Minor also highlights the need to be aware of exclusions in your policy, or what's not covered.

"Before I got into this side of the business, I took a family vacation to Mexico. My two teens were doing para sailing while on vacation and everything turned out okay. But little did I know at the time that had they suffered an accident, it wouldn't have been covered by my travel insurance," he admits. "Partaking in risky activities are usually not covered — windsurfing, bungee jumping, parachuting.

"Some companies will provide that coverage but you should consult your insurance company in advance."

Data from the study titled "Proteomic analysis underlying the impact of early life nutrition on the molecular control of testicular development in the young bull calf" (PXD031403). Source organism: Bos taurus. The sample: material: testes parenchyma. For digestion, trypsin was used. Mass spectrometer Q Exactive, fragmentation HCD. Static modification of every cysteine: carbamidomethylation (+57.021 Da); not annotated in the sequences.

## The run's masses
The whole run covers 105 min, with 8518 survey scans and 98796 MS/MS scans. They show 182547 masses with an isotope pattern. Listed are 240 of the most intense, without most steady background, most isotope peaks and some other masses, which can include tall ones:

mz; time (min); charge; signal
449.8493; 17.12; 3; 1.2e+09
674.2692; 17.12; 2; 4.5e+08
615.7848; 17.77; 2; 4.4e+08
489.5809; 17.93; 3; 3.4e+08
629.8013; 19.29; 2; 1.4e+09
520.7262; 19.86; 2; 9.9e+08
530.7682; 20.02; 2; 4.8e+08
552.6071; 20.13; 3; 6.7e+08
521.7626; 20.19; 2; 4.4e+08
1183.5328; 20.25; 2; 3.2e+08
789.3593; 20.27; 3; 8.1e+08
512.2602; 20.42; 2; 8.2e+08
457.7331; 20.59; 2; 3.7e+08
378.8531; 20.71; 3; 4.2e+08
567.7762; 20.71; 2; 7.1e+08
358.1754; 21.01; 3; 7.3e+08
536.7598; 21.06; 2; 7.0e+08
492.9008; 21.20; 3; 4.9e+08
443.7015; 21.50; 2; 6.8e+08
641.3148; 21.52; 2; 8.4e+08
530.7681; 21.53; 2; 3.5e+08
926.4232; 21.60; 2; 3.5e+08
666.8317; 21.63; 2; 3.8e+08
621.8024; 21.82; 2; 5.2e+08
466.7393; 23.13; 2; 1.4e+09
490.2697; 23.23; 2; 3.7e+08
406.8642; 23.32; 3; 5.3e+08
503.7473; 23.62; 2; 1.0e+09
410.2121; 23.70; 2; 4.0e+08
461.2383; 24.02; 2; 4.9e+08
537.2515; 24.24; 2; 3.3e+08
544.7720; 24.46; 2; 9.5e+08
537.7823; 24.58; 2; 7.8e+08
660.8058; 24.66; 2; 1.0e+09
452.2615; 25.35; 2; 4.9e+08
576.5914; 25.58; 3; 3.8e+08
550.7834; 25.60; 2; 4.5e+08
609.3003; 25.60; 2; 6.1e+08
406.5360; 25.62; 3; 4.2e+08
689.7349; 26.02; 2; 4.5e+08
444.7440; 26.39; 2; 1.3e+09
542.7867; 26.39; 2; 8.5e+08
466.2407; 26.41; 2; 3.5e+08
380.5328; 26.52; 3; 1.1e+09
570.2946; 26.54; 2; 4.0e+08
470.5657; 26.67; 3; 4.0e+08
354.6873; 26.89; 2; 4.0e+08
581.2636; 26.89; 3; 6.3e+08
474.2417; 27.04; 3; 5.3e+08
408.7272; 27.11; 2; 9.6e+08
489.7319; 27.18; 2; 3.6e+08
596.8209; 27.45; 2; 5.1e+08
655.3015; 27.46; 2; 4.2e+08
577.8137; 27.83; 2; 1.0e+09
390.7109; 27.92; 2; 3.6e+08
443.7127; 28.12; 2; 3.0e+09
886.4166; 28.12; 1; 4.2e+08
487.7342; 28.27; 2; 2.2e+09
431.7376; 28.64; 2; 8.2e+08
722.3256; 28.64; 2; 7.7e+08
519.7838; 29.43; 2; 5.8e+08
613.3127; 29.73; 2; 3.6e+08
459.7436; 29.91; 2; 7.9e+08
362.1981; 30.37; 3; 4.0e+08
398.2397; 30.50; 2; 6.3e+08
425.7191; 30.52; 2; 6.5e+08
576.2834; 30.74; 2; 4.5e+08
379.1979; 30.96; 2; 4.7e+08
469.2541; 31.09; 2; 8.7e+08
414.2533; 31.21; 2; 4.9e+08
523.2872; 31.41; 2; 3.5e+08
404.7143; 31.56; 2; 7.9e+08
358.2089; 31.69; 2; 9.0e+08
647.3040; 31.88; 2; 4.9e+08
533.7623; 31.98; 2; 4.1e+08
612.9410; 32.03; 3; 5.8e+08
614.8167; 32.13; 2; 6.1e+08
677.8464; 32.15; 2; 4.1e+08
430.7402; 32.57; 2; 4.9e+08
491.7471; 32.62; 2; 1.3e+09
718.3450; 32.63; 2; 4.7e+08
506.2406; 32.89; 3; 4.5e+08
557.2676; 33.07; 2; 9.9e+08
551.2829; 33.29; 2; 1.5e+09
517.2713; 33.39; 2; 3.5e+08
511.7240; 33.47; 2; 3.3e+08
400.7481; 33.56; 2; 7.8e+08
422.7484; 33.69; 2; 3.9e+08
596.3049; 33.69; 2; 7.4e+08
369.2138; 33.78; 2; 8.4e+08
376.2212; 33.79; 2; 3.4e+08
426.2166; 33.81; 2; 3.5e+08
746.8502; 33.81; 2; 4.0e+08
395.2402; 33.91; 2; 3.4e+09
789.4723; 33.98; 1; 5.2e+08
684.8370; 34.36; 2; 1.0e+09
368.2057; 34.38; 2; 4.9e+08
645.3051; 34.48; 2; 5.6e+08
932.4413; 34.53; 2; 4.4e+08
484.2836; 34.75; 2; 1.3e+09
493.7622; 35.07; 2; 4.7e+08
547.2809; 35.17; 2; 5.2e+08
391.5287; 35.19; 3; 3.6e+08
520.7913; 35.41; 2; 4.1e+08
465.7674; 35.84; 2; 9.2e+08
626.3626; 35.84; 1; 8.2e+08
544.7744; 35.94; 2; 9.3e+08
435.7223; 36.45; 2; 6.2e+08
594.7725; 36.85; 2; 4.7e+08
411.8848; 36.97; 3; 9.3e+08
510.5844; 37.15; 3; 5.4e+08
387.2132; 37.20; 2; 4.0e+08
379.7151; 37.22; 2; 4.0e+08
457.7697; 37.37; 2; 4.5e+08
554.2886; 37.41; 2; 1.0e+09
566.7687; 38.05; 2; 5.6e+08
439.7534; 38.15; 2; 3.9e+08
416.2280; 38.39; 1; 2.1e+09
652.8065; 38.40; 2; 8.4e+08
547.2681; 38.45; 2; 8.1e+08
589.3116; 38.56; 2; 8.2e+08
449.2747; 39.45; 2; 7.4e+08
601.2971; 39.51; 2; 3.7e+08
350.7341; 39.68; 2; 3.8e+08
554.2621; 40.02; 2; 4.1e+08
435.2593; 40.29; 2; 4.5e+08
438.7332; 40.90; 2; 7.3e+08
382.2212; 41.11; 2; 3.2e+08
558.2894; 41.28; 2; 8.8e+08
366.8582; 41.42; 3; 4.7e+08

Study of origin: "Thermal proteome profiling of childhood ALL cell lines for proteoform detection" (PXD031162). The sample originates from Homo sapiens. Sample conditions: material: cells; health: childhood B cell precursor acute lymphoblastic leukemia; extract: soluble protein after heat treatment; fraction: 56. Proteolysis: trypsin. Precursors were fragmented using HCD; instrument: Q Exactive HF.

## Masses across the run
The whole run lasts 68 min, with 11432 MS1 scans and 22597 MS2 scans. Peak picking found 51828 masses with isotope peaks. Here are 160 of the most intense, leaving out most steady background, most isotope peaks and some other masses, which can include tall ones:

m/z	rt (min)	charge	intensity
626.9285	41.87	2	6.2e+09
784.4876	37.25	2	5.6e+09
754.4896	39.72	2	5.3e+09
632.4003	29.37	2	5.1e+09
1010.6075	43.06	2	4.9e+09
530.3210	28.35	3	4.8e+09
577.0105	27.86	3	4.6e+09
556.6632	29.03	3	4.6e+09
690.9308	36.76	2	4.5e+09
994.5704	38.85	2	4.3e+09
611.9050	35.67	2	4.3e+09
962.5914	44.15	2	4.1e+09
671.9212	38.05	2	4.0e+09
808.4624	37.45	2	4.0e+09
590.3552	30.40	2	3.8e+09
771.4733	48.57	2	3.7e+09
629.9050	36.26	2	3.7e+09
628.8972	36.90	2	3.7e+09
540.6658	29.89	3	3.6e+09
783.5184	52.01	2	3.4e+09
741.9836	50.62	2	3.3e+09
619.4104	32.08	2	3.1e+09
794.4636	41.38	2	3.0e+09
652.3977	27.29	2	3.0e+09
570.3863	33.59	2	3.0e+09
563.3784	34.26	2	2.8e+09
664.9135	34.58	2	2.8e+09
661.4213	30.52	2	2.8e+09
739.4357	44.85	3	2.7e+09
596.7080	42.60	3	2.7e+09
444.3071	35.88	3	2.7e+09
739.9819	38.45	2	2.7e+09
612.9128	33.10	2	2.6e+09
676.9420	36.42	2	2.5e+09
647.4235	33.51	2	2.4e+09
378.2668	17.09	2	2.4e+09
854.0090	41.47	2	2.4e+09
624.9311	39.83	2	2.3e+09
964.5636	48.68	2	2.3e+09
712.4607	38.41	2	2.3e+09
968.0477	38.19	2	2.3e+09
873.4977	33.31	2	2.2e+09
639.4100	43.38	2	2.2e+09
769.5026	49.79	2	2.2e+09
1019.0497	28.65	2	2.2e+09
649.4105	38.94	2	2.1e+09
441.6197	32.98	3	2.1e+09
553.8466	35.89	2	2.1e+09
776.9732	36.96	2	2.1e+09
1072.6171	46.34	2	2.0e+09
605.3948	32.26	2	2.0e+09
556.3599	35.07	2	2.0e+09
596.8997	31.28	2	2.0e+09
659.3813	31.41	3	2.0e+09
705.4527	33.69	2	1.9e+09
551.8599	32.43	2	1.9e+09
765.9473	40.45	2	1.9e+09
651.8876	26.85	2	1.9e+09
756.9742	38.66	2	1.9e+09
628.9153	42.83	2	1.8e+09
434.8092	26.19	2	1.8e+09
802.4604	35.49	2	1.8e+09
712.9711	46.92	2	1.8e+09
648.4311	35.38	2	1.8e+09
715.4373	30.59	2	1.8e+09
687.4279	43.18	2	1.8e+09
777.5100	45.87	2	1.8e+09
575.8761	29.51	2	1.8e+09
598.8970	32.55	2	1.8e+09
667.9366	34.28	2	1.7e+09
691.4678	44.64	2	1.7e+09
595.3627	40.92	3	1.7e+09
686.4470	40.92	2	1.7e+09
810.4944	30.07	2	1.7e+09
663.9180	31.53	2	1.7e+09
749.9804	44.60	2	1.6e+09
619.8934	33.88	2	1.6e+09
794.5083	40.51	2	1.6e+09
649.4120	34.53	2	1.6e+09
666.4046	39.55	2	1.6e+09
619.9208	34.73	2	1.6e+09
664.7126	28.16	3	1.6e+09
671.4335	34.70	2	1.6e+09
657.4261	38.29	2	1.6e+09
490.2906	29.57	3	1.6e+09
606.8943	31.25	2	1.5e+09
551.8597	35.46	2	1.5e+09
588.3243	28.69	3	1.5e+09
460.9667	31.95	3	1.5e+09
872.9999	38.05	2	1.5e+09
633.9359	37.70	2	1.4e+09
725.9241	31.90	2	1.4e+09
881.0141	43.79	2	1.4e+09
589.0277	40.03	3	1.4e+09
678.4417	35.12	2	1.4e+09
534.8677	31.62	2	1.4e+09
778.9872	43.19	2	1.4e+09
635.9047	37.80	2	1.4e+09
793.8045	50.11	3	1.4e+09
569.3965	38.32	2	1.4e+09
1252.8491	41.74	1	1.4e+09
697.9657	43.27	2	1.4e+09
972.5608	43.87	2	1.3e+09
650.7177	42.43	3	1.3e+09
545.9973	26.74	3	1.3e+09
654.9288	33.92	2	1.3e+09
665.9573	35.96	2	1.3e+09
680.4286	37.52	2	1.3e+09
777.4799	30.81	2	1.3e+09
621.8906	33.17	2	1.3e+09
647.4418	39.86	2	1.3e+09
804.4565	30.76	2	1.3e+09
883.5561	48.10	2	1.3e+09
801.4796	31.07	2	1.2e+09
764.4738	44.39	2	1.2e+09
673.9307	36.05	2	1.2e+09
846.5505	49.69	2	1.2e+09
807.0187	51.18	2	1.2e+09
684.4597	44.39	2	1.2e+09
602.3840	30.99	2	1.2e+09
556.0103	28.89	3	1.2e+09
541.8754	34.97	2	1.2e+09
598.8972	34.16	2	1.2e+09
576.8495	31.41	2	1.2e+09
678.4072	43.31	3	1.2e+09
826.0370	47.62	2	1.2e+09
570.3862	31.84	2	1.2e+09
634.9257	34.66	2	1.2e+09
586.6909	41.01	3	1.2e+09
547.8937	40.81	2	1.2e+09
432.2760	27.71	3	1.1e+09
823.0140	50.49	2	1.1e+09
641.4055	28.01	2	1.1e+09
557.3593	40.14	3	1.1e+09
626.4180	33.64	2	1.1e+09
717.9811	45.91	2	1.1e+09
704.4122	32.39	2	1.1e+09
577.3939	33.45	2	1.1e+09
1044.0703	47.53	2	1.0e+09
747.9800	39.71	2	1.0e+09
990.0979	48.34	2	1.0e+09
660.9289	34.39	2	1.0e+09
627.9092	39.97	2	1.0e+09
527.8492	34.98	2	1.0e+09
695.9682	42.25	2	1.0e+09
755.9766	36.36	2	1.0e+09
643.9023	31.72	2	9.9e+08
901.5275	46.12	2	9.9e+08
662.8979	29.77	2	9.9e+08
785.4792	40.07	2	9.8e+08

Pre-existing conditions

But if you've got what's called a 'pre-existing condition', travel medical insurance can get tricky. Especially for retirees or seniors, this clause can put a serious dent in one's travel plans.

"That means if you've got a pre-existing medical condition that's been diagnosed and you're still being treated for it, it probably won't be covered but you should disclose that to the insurer ahead of time to determine whether you're covered for it or not," he says. "Some policies will not cover pre-existing conditions if it's been diagnosed or medicated within a certain period of time.

"As you get older, you'll find most insurers may require medical underwriting. That means you'll have to get medical tests done in advance."

Because seniors are at a higher risk of being faced with health problems/issues while travelling, it's important that they make sure their policy offers them access to a network of health providers, including hospitals, doctors and nurses, RBC Insurance's Forget adds.